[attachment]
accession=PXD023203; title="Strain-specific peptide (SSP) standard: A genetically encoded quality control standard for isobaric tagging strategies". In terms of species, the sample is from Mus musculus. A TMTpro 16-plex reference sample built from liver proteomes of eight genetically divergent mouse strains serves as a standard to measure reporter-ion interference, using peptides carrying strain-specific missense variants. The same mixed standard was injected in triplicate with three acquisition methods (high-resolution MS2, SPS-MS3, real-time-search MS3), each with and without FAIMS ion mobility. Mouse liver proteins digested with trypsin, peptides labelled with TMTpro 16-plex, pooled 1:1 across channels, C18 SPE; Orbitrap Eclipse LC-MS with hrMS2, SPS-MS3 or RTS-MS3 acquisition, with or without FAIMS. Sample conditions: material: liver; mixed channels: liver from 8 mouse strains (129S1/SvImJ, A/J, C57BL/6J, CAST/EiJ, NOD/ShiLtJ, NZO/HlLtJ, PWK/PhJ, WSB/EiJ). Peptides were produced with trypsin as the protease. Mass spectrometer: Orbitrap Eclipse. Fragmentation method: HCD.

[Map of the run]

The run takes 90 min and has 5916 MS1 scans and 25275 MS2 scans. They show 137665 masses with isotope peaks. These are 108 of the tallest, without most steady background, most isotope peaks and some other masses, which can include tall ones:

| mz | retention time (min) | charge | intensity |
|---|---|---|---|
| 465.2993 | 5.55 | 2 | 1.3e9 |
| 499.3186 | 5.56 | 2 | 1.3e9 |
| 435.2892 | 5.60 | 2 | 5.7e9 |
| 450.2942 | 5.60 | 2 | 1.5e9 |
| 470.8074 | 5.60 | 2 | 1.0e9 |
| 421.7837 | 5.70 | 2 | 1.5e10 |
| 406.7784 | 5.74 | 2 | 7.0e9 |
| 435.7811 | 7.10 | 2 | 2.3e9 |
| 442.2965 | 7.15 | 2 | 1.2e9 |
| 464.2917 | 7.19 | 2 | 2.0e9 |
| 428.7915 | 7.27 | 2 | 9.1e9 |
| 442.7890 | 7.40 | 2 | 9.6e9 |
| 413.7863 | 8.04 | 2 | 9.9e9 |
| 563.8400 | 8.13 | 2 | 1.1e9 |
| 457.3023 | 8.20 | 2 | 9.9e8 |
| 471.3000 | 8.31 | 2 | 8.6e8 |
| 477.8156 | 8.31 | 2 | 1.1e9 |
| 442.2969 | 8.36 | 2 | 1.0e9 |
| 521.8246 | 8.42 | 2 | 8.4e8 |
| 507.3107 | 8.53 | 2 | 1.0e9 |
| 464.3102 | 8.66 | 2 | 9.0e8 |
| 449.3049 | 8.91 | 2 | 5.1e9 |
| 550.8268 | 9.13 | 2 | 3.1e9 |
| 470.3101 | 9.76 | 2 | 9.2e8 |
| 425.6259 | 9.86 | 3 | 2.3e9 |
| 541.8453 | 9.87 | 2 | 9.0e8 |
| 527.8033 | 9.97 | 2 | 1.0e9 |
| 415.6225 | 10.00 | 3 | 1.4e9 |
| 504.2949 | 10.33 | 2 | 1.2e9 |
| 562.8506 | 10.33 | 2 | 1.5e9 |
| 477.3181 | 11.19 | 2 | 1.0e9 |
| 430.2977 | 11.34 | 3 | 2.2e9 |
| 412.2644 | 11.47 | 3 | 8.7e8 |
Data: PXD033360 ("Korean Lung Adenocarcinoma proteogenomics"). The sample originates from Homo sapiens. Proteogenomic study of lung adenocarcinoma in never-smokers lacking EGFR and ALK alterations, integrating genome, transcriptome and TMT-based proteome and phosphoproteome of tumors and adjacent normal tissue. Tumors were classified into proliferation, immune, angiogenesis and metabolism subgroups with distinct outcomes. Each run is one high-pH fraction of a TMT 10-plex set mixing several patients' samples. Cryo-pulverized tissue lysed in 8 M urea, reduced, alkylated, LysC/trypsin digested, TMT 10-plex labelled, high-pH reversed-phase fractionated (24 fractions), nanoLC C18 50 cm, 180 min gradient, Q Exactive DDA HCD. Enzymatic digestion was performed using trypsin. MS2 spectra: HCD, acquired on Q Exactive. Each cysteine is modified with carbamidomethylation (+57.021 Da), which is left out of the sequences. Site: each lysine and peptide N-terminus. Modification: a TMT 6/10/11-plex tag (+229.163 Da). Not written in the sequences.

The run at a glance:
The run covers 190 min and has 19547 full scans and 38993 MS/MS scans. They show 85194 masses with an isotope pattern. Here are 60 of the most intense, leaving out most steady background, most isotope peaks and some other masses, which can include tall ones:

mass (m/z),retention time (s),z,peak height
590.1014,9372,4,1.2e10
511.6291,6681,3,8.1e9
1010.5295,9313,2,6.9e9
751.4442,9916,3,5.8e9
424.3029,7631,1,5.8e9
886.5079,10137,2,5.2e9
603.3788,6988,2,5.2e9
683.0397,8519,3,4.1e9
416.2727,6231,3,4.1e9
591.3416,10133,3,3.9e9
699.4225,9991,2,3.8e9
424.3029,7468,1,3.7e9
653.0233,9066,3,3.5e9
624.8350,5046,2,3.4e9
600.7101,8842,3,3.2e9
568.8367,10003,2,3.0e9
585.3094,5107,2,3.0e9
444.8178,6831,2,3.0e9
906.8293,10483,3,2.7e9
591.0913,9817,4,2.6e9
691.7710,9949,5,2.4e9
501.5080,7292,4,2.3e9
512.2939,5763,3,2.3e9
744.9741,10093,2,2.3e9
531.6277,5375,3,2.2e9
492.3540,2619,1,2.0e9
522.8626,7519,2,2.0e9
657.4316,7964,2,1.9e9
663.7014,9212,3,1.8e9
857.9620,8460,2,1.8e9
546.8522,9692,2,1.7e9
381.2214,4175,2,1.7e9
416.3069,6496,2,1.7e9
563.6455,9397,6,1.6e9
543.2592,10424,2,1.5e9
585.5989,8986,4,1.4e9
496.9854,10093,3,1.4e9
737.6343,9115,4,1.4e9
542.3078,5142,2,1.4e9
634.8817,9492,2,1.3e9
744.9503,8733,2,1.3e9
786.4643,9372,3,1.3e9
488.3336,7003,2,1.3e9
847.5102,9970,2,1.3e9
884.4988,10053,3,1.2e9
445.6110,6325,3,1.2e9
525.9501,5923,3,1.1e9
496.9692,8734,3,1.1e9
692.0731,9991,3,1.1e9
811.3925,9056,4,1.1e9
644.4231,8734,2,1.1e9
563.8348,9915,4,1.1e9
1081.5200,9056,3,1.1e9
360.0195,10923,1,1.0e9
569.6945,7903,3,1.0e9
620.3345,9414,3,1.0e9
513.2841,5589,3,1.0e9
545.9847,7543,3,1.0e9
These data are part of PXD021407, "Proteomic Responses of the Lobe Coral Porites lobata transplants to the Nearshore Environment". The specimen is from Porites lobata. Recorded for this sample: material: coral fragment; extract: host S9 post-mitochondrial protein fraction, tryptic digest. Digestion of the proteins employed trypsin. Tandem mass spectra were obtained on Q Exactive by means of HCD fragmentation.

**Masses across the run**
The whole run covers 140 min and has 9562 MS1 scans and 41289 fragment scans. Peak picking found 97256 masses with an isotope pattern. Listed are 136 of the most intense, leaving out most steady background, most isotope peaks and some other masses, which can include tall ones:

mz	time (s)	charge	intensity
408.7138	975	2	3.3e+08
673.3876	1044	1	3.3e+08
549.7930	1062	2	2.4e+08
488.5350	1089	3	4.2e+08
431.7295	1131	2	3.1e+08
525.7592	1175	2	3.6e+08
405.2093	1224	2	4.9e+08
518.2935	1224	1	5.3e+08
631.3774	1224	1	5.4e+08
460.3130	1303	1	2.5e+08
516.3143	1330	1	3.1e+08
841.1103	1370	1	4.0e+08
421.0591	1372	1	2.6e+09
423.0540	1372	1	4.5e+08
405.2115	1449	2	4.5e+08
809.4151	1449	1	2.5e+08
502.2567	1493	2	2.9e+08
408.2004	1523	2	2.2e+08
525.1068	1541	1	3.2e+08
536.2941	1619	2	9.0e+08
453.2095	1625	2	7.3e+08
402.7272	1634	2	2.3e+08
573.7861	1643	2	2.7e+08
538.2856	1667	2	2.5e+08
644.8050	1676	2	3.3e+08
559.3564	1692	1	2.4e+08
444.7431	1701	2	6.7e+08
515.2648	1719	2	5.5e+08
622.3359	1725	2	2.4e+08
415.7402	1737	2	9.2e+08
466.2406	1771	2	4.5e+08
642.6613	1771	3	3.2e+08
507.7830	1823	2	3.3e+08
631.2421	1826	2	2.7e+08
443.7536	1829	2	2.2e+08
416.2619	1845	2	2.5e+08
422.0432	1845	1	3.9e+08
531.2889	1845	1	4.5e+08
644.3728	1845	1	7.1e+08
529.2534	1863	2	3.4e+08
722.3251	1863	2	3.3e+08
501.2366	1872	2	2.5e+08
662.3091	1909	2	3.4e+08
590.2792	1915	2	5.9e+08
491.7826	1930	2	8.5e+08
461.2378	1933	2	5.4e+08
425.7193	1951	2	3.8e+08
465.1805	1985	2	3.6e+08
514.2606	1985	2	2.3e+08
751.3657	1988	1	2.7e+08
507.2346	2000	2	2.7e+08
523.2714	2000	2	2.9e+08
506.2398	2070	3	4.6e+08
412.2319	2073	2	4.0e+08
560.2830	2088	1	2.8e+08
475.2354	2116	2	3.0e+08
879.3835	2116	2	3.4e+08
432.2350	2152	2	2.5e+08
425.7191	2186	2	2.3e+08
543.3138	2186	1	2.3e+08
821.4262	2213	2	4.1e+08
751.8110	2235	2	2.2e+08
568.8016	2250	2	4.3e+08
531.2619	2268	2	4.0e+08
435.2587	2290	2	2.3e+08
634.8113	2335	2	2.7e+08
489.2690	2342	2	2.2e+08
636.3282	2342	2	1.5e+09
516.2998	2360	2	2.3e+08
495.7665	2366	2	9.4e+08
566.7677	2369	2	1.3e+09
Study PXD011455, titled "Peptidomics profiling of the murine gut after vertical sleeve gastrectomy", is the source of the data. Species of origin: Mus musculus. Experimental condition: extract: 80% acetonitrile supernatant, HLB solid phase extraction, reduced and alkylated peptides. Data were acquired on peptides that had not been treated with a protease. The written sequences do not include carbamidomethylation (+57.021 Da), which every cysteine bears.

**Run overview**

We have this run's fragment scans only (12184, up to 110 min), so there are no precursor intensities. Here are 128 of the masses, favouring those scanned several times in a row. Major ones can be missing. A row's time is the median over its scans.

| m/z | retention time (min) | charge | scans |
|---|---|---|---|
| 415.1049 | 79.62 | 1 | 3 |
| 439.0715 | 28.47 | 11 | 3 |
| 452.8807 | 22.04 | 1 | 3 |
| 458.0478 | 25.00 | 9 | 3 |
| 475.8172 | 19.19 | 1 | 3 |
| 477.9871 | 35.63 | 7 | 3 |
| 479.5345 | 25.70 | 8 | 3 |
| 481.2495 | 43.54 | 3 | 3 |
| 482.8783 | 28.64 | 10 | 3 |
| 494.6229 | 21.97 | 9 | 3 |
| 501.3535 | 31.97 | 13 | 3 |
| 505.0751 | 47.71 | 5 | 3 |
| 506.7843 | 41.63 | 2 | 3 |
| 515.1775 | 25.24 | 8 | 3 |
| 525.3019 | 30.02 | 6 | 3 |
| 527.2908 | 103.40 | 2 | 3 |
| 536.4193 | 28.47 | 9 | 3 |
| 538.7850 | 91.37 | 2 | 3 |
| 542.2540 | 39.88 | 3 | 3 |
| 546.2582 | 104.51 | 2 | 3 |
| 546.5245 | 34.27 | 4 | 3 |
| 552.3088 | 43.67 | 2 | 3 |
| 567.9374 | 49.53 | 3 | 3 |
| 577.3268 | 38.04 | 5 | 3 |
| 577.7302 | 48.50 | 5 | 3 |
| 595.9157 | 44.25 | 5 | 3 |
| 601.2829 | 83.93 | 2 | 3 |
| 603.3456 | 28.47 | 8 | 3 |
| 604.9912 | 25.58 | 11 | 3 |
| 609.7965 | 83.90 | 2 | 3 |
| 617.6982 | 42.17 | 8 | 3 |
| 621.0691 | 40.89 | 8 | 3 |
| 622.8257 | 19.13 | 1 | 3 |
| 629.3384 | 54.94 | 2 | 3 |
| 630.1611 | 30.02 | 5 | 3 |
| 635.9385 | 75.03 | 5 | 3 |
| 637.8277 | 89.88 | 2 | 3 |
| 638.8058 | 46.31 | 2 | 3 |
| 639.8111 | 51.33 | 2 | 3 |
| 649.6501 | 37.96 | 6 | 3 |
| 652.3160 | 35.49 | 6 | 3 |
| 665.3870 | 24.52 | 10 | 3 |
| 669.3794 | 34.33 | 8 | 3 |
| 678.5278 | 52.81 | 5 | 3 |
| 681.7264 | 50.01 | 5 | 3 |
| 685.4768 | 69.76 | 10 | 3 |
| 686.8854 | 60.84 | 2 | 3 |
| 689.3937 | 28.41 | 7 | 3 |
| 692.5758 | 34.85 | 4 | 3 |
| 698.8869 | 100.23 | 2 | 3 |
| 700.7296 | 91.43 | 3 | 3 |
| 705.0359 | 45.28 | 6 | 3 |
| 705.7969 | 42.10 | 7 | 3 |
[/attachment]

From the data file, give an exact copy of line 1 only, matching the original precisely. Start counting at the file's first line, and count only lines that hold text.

accession=PXD023203; title="Strain-specific peptide (SSP) standard: A genetically encoded quality control standard for isobaric tagging strategies". In terms of species, the sample is from Mus musculus. A TMTpro 16-plex reference sample built from liver proteomes of eight genetically divergent mouse strains serves as a standard to measure reporter-ion interference, using peptides carrying strain-specific missense variants. The same mixed standard was injected in triplicate with three acquisition methods (high-resolution MS2, SPS-MS3, real-time-search MS3), each with and without FAIMS ion mobility. Mouse liver proteins digested with trypsin, peptides labelled with TMTpro 16-plex, pooled 1:1 across channels, C18 SPE; Orbitrap Eclipse LC-MS with hrMS2, SPS-MS3 or RTS-MS3 acquisition, with or without FAIMS. Sample conditions: material: liver; mixed channels: liver from 8 mouse strains (129S1/SvImJ, A/J, C57BL/6J, CAST/EiJ, NOD/ShiLtJ, NZO/HlLtJ, PWK/PhJ, WSB/EiJ). Peptides were produced with trypsin as the protease. Mass spectrometer: Orbitrap Eclipse. Fragmentation method: HCD.